The Standard Model of Particle Physics (SM) is agnostic in the source and nature of the neutrino masses. Indeed, there is some pedantic debate over whether neutrino mass is really part of the SM although from a practical perspective, most people would say that it is when they are talking about SM physics predictions.
If neutrinos did couple to the Higg field (which is the source of the rest mass of all of the other massive fundamental particles in the SM), they would have such a weak coupling that we would probably never observe Higgs boson decays to neutrinos even if they did, like other SM fundamental particles, have a coupling to the Higg field proportional to their rest mass.
I'll illustrate this conclusion with the following back of napkin class calculations.
The branching faction of the charged leptons is for tau-lepton pairs, 6.27% (observed), for muon pairs, 0.021 8% (observed), and for electron-positron pairs, 0.000 000 5% (not yet observed).
Roughly speaking branching fractions ratios are on the same order of magnitude of the square of mass ratios.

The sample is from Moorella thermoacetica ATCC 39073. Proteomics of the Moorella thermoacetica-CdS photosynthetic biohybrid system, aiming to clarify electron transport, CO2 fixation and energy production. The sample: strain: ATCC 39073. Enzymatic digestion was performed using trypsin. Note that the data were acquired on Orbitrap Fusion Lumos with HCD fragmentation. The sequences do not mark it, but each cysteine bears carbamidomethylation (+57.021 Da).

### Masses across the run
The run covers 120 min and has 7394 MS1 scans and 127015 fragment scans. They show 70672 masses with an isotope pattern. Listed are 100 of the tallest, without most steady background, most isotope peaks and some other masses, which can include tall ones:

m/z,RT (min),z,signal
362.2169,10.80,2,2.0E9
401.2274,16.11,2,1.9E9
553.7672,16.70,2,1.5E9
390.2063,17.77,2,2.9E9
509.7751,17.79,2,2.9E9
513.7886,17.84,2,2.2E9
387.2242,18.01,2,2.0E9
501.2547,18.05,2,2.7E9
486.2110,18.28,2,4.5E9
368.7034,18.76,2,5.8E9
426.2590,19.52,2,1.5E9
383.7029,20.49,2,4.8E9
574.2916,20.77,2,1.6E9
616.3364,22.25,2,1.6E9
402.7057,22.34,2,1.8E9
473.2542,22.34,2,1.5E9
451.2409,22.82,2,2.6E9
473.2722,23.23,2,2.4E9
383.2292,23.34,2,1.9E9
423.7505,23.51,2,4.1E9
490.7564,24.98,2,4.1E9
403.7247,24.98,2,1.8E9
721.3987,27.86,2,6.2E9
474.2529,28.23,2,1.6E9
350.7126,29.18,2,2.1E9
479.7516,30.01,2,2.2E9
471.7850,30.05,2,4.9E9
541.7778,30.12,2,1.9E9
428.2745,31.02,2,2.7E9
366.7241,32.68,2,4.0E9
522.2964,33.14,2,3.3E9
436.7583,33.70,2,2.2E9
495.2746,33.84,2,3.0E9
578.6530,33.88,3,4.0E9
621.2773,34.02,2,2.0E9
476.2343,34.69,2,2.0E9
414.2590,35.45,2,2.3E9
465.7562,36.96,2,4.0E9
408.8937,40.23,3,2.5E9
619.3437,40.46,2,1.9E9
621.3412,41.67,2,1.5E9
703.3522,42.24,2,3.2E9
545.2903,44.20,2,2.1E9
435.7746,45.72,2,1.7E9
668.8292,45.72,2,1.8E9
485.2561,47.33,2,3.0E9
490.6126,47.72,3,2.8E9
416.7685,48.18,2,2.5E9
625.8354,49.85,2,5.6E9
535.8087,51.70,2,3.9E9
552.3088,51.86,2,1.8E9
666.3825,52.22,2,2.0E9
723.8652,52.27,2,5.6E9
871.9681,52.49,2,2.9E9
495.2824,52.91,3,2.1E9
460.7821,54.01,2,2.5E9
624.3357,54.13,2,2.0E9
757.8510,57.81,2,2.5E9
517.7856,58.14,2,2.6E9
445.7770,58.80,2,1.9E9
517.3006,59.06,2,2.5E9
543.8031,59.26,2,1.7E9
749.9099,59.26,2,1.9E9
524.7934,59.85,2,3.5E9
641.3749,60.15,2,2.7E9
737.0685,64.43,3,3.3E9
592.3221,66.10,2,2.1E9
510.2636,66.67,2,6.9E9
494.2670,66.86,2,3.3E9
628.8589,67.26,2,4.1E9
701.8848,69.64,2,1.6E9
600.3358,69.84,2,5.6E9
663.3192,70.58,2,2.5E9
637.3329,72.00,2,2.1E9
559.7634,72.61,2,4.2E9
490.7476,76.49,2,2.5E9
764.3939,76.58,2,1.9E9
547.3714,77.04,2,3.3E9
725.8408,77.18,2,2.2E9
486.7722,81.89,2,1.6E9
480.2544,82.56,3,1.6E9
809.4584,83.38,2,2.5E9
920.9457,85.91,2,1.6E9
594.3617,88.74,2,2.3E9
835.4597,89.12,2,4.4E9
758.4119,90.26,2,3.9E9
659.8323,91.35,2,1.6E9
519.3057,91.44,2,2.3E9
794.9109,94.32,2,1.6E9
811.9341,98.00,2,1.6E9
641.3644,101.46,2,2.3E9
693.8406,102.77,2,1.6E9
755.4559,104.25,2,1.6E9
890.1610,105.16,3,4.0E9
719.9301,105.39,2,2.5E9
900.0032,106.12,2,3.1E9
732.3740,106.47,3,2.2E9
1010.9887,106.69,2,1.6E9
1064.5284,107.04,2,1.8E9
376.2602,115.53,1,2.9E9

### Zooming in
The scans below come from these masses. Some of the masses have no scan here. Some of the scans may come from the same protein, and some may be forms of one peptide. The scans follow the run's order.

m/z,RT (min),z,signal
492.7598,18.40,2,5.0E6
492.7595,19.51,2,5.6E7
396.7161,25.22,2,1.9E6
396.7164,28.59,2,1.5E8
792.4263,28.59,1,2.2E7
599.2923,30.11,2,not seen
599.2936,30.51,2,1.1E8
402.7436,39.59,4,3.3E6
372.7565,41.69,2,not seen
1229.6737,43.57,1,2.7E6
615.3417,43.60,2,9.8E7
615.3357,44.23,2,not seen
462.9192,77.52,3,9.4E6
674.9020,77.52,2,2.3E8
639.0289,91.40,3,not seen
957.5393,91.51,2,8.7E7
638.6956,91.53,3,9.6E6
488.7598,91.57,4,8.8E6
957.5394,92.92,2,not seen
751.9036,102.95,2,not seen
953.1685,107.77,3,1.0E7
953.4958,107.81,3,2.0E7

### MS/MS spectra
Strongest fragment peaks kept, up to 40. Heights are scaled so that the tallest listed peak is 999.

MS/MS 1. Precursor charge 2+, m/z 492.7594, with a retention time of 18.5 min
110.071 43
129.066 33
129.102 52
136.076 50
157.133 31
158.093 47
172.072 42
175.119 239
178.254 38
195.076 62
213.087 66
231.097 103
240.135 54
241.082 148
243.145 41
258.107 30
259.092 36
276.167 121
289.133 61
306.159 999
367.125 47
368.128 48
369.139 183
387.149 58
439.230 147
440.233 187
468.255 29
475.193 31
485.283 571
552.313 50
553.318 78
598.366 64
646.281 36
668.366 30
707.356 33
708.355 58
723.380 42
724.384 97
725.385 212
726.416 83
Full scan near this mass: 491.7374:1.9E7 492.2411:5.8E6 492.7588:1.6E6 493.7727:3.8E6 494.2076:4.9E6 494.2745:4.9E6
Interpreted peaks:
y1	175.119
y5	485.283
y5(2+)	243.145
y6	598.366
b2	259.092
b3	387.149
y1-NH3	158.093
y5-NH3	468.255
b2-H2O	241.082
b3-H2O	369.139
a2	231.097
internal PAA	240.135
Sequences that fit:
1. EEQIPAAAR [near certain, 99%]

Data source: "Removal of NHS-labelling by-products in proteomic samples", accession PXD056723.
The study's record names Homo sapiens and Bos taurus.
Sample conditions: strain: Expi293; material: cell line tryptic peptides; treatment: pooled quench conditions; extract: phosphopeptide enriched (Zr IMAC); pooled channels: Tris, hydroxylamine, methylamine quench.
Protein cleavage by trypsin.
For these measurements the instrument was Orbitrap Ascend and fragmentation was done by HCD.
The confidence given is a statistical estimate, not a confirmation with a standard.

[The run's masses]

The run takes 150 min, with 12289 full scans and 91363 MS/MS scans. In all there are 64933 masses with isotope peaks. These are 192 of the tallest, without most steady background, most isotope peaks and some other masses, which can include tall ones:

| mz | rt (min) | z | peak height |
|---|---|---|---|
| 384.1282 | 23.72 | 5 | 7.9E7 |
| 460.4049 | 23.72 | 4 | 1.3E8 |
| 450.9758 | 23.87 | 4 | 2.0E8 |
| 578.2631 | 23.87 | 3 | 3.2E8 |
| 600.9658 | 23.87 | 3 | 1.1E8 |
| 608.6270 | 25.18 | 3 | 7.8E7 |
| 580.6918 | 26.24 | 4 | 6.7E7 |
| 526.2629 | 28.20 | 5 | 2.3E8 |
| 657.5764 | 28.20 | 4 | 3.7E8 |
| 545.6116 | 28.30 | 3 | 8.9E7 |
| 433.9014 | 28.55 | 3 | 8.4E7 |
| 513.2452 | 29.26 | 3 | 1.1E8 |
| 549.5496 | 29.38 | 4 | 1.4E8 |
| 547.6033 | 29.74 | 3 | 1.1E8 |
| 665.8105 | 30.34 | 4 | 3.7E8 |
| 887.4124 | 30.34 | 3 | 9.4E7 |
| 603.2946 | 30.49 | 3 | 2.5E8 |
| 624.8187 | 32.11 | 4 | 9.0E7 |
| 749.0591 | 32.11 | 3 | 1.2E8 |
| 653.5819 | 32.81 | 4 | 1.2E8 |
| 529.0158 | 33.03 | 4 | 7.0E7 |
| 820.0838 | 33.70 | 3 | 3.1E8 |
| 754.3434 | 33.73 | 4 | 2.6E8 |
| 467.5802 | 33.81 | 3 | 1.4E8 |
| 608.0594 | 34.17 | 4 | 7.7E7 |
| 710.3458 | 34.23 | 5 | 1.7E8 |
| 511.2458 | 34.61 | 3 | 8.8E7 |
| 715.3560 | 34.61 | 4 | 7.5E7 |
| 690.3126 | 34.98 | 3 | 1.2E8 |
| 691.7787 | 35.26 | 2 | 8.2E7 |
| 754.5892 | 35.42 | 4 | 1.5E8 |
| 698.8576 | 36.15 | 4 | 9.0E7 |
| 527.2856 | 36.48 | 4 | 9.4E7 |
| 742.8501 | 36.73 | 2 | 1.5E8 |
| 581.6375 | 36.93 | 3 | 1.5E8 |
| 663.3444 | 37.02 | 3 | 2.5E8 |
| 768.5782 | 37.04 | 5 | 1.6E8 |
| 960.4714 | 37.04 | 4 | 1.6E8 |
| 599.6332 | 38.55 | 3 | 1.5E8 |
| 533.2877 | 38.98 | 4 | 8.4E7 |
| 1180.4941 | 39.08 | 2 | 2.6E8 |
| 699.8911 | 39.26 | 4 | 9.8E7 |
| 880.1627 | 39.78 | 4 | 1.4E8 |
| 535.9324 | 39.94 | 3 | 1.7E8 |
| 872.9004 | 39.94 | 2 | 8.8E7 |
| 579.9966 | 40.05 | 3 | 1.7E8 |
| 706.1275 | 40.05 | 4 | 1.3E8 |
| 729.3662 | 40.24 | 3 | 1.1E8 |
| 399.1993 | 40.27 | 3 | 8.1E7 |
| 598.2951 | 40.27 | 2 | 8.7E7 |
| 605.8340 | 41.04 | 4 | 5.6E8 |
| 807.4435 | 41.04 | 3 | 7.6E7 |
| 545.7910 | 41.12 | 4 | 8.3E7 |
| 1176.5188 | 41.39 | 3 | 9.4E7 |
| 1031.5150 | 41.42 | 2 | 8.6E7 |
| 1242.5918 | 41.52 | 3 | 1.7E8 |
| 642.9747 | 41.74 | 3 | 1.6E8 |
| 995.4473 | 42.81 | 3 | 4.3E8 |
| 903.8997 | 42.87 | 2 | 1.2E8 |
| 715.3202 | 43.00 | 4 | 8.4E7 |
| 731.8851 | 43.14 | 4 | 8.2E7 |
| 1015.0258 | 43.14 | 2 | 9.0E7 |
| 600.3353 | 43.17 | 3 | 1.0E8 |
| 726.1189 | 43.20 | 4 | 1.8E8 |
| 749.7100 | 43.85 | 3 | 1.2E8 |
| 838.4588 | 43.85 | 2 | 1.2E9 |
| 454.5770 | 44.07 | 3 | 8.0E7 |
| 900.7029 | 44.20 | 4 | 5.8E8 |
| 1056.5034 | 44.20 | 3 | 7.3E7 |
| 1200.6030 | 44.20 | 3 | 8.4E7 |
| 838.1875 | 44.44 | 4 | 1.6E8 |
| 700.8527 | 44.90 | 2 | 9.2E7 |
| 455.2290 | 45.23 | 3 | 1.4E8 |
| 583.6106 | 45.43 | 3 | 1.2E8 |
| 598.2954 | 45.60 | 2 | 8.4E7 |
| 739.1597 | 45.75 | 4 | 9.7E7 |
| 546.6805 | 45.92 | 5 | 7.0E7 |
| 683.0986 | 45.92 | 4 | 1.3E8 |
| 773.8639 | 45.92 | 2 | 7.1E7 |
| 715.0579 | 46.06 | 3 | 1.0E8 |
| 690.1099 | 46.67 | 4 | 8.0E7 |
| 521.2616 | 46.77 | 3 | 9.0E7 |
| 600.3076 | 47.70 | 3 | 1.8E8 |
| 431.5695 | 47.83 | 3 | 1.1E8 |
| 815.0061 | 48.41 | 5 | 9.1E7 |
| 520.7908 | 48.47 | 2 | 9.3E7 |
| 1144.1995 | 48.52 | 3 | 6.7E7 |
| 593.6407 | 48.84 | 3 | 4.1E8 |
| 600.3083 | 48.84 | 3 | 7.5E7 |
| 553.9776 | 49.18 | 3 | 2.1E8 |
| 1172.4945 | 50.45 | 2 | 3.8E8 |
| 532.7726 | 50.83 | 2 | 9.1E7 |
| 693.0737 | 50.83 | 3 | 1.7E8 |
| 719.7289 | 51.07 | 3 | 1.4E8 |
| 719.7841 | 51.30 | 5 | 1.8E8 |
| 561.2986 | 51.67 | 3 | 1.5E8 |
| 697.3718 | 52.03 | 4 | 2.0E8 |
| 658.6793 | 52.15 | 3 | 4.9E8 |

Electrons are 511,000 eV v. something on the order of 0.050 eV for the largest neutrino mass eigenstate, a ratio of 10.
This implies that if neutrinos got their mass via the same SM Higgs mechanism that applies to other SM fermions (whether or not that makes sense for other reasons), that a branching fraction from Higgs boson decays for neutrinos on the order of 10 smaller than that of the roughly 5*10 for electrons.
This would imply a Higgs boson branching fraction on the order of not more than 10 for any kind of neutrino, when muon pairs with a branching fraction of about 2*10 are at the current experimental detection threshold.
In addition, a smaller proportion of neutrinos passing through a detector are actually seen than a proportion of charged leptons passing through a detector, since neutrinos interact more weakly with other matter, so a Higgs boson decay into neutrinos would not be possible at the same branching fraction that a charge lepton Higgs boson decay can be detected.
Realistically, detector precision would have to improve by a factor of about 10 or more over current technology to directly observe neutrino decays from Higgs bosons in a statistically significant way.
I don't expect that to happen anytime during the lives of anyone who ever encounters me alive.